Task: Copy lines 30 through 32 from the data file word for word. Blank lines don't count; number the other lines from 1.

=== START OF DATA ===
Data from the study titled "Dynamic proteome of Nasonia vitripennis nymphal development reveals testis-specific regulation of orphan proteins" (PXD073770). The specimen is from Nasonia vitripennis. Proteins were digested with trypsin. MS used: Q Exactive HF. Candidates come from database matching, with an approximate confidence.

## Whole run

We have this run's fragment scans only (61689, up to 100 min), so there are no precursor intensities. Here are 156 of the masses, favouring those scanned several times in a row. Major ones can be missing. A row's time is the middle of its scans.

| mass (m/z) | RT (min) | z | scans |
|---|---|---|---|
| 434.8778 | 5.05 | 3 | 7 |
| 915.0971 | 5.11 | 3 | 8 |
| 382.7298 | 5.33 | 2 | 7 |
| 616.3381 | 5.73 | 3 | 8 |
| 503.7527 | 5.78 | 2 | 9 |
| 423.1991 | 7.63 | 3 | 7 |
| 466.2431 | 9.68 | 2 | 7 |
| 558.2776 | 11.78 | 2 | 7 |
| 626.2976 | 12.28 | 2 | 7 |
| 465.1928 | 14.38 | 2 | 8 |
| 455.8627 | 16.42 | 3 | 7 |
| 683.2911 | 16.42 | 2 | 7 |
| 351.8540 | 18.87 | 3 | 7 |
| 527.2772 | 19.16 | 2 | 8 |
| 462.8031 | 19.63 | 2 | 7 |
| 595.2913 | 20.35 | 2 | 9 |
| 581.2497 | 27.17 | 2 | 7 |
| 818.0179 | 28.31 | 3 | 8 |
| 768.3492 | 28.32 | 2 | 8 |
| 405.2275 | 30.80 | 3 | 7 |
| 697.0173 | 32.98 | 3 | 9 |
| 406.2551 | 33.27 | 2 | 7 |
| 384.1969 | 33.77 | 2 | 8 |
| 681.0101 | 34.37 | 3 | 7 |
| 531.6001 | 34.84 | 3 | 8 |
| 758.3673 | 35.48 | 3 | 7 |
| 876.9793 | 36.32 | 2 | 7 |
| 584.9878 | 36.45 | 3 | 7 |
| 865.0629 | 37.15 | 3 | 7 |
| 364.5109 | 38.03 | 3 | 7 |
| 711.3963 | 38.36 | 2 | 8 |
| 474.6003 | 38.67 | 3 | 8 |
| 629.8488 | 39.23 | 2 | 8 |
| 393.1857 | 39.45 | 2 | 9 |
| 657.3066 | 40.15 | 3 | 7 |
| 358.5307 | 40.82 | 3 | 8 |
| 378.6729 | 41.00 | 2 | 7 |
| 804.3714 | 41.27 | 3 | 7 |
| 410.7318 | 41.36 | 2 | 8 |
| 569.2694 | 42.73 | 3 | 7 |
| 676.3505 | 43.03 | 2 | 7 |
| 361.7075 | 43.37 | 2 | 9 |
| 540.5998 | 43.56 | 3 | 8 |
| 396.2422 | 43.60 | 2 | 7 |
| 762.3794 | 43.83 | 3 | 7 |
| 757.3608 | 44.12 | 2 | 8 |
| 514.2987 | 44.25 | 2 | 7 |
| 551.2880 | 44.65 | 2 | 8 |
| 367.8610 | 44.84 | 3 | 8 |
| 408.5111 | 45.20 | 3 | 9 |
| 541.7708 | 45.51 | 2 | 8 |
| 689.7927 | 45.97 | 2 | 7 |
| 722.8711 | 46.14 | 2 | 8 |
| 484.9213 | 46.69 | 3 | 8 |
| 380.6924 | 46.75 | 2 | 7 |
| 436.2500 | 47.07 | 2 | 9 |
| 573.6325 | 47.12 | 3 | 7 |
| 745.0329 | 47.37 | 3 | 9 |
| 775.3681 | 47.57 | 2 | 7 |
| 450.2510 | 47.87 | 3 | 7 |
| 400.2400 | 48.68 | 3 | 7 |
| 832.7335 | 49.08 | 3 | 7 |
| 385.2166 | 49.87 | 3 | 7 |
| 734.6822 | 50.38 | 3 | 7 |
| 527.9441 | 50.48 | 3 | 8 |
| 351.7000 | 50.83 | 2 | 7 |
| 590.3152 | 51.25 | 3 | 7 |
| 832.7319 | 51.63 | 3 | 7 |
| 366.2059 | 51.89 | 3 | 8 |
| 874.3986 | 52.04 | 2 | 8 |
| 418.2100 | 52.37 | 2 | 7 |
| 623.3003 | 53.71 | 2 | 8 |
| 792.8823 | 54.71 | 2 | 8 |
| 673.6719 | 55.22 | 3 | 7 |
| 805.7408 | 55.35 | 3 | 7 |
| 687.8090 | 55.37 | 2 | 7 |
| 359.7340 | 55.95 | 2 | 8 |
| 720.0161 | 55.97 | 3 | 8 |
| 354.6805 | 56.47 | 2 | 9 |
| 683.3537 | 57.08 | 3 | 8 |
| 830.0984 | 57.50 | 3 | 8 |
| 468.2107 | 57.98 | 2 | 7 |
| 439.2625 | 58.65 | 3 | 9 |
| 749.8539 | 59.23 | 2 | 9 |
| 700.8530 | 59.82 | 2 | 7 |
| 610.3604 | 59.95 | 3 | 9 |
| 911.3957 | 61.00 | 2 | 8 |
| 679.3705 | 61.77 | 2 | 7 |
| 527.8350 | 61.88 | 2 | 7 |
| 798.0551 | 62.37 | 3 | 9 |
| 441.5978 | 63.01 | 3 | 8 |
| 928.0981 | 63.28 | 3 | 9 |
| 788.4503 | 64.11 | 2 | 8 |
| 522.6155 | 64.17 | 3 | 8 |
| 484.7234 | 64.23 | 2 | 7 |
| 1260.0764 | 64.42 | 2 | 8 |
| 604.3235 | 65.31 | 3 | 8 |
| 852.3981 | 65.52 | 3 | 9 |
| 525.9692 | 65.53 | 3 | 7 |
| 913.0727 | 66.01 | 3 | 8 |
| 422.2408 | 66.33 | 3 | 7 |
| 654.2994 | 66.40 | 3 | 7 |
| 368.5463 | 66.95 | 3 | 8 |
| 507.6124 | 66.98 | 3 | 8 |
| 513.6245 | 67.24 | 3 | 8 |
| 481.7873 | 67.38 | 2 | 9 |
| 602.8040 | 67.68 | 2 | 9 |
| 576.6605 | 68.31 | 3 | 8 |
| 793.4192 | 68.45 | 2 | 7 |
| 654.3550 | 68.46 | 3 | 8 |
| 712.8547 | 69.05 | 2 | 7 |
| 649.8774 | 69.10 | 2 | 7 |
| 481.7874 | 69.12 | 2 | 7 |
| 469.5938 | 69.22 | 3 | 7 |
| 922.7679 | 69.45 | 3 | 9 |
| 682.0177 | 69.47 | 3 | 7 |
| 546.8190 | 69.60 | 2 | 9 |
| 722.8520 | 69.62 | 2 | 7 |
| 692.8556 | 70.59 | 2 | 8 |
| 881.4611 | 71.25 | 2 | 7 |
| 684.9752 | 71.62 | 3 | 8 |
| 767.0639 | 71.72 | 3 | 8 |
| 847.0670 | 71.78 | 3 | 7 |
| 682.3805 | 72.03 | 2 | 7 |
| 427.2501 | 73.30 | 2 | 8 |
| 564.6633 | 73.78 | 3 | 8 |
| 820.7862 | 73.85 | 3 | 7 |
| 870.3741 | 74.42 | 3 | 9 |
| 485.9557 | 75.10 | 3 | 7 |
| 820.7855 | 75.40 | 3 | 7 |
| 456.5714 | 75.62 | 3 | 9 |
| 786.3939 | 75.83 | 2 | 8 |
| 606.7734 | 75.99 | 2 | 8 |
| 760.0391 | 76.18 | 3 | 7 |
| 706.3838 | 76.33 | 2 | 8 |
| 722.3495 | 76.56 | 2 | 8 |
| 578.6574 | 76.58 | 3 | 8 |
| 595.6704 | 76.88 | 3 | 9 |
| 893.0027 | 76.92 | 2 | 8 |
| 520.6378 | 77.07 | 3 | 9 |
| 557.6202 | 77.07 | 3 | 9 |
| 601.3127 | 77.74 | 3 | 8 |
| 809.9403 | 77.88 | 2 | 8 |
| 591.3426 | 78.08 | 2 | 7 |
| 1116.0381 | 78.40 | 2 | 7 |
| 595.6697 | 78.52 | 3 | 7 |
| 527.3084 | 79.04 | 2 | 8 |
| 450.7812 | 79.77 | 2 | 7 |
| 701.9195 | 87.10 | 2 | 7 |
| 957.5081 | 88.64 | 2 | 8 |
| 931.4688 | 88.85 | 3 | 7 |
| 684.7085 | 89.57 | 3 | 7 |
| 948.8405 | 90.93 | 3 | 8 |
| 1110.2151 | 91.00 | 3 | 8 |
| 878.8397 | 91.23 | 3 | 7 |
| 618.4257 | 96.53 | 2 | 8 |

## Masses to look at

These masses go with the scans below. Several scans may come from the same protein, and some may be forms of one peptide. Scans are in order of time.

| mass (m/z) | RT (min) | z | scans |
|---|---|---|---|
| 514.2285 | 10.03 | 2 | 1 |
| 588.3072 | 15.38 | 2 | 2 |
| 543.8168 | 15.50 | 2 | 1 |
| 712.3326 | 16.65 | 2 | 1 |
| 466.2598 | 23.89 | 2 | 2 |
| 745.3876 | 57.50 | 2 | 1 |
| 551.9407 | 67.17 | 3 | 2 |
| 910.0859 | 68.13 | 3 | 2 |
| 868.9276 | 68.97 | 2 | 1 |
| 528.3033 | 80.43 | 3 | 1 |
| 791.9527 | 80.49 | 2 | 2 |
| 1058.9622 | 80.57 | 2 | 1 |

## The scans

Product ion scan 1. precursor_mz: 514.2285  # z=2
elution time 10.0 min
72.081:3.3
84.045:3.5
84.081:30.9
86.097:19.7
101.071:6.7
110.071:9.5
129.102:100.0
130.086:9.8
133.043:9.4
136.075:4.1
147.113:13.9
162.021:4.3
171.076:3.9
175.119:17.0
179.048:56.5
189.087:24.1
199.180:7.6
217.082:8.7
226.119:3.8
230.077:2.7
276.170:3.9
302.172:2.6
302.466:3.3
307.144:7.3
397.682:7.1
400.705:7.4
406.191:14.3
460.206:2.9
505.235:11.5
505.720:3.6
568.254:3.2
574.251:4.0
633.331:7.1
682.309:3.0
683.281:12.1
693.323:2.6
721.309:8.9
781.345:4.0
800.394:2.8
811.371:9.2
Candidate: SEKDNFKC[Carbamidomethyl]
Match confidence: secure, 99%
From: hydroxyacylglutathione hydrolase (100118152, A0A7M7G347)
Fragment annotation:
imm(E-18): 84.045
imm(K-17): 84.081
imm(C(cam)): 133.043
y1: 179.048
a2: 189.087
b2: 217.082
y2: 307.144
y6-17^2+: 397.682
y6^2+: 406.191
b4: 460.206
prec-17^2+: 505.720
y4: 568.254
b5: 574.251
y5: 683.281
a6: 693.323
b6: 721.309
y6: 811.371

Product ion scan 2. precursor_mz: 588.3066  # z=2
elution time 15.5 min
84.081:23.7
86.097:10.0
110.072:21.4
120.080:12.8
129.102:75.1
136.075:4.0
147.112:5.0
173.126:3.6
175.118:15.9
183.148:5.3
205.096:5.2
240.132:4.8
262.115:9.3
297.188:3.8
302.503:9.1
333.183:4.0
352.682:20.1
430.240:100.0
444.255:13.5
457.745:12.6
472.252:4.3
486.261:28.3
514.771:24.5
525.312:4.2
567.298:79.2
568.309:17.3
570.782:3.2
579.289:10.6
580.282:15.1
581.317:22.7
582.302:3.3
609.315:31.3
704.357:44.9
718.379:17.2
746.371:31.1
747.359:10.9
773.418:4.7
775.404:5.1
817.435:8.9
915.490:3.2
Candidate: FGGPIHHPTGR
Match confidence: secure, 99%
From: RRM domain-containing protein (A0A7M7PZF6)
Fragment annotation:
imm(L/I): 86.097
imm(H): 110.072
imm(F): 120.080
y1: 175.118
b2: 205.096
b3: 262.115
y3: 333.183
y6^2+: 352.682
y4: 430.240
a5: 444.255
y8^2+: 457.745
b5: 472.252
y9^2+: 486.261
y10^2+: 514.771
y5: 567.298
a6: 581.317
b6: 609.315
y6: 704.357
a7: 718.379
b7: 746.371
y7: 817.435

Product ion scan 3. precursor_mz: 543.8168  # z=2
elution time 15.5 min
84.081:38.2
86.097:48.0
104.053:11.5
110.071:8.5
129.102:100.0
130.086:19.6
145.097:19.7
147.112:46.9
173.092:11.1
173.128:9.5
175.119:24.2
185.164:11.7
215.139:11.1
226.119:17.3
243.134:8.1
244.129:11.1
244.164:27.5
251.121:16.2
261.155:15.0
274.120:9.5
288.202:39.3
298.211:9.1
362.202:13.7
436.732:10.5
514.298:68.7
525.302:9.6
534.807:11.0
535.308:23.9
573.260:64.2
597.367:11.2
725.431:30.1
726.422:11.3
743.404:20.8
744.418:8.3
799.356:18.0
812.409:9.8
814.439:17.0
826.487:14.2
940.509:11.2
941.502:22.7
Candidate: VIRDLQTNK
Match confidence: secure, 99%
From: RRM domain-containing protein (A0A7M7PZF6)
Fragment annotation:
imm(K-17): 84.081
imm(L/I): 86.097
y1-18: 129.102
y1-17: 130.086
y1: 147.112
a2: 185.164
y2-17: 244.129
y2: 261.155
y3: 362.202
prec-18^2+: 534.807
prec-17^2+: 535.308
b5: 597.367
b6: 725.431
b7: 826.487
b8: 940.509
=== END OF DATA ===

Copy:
| 531.6001 | 34.84 | 3 | 8 |
| 758.3673 | 35.48 | 3 | 7 |
| 876.9793 | 36.32 | 2 | 7 |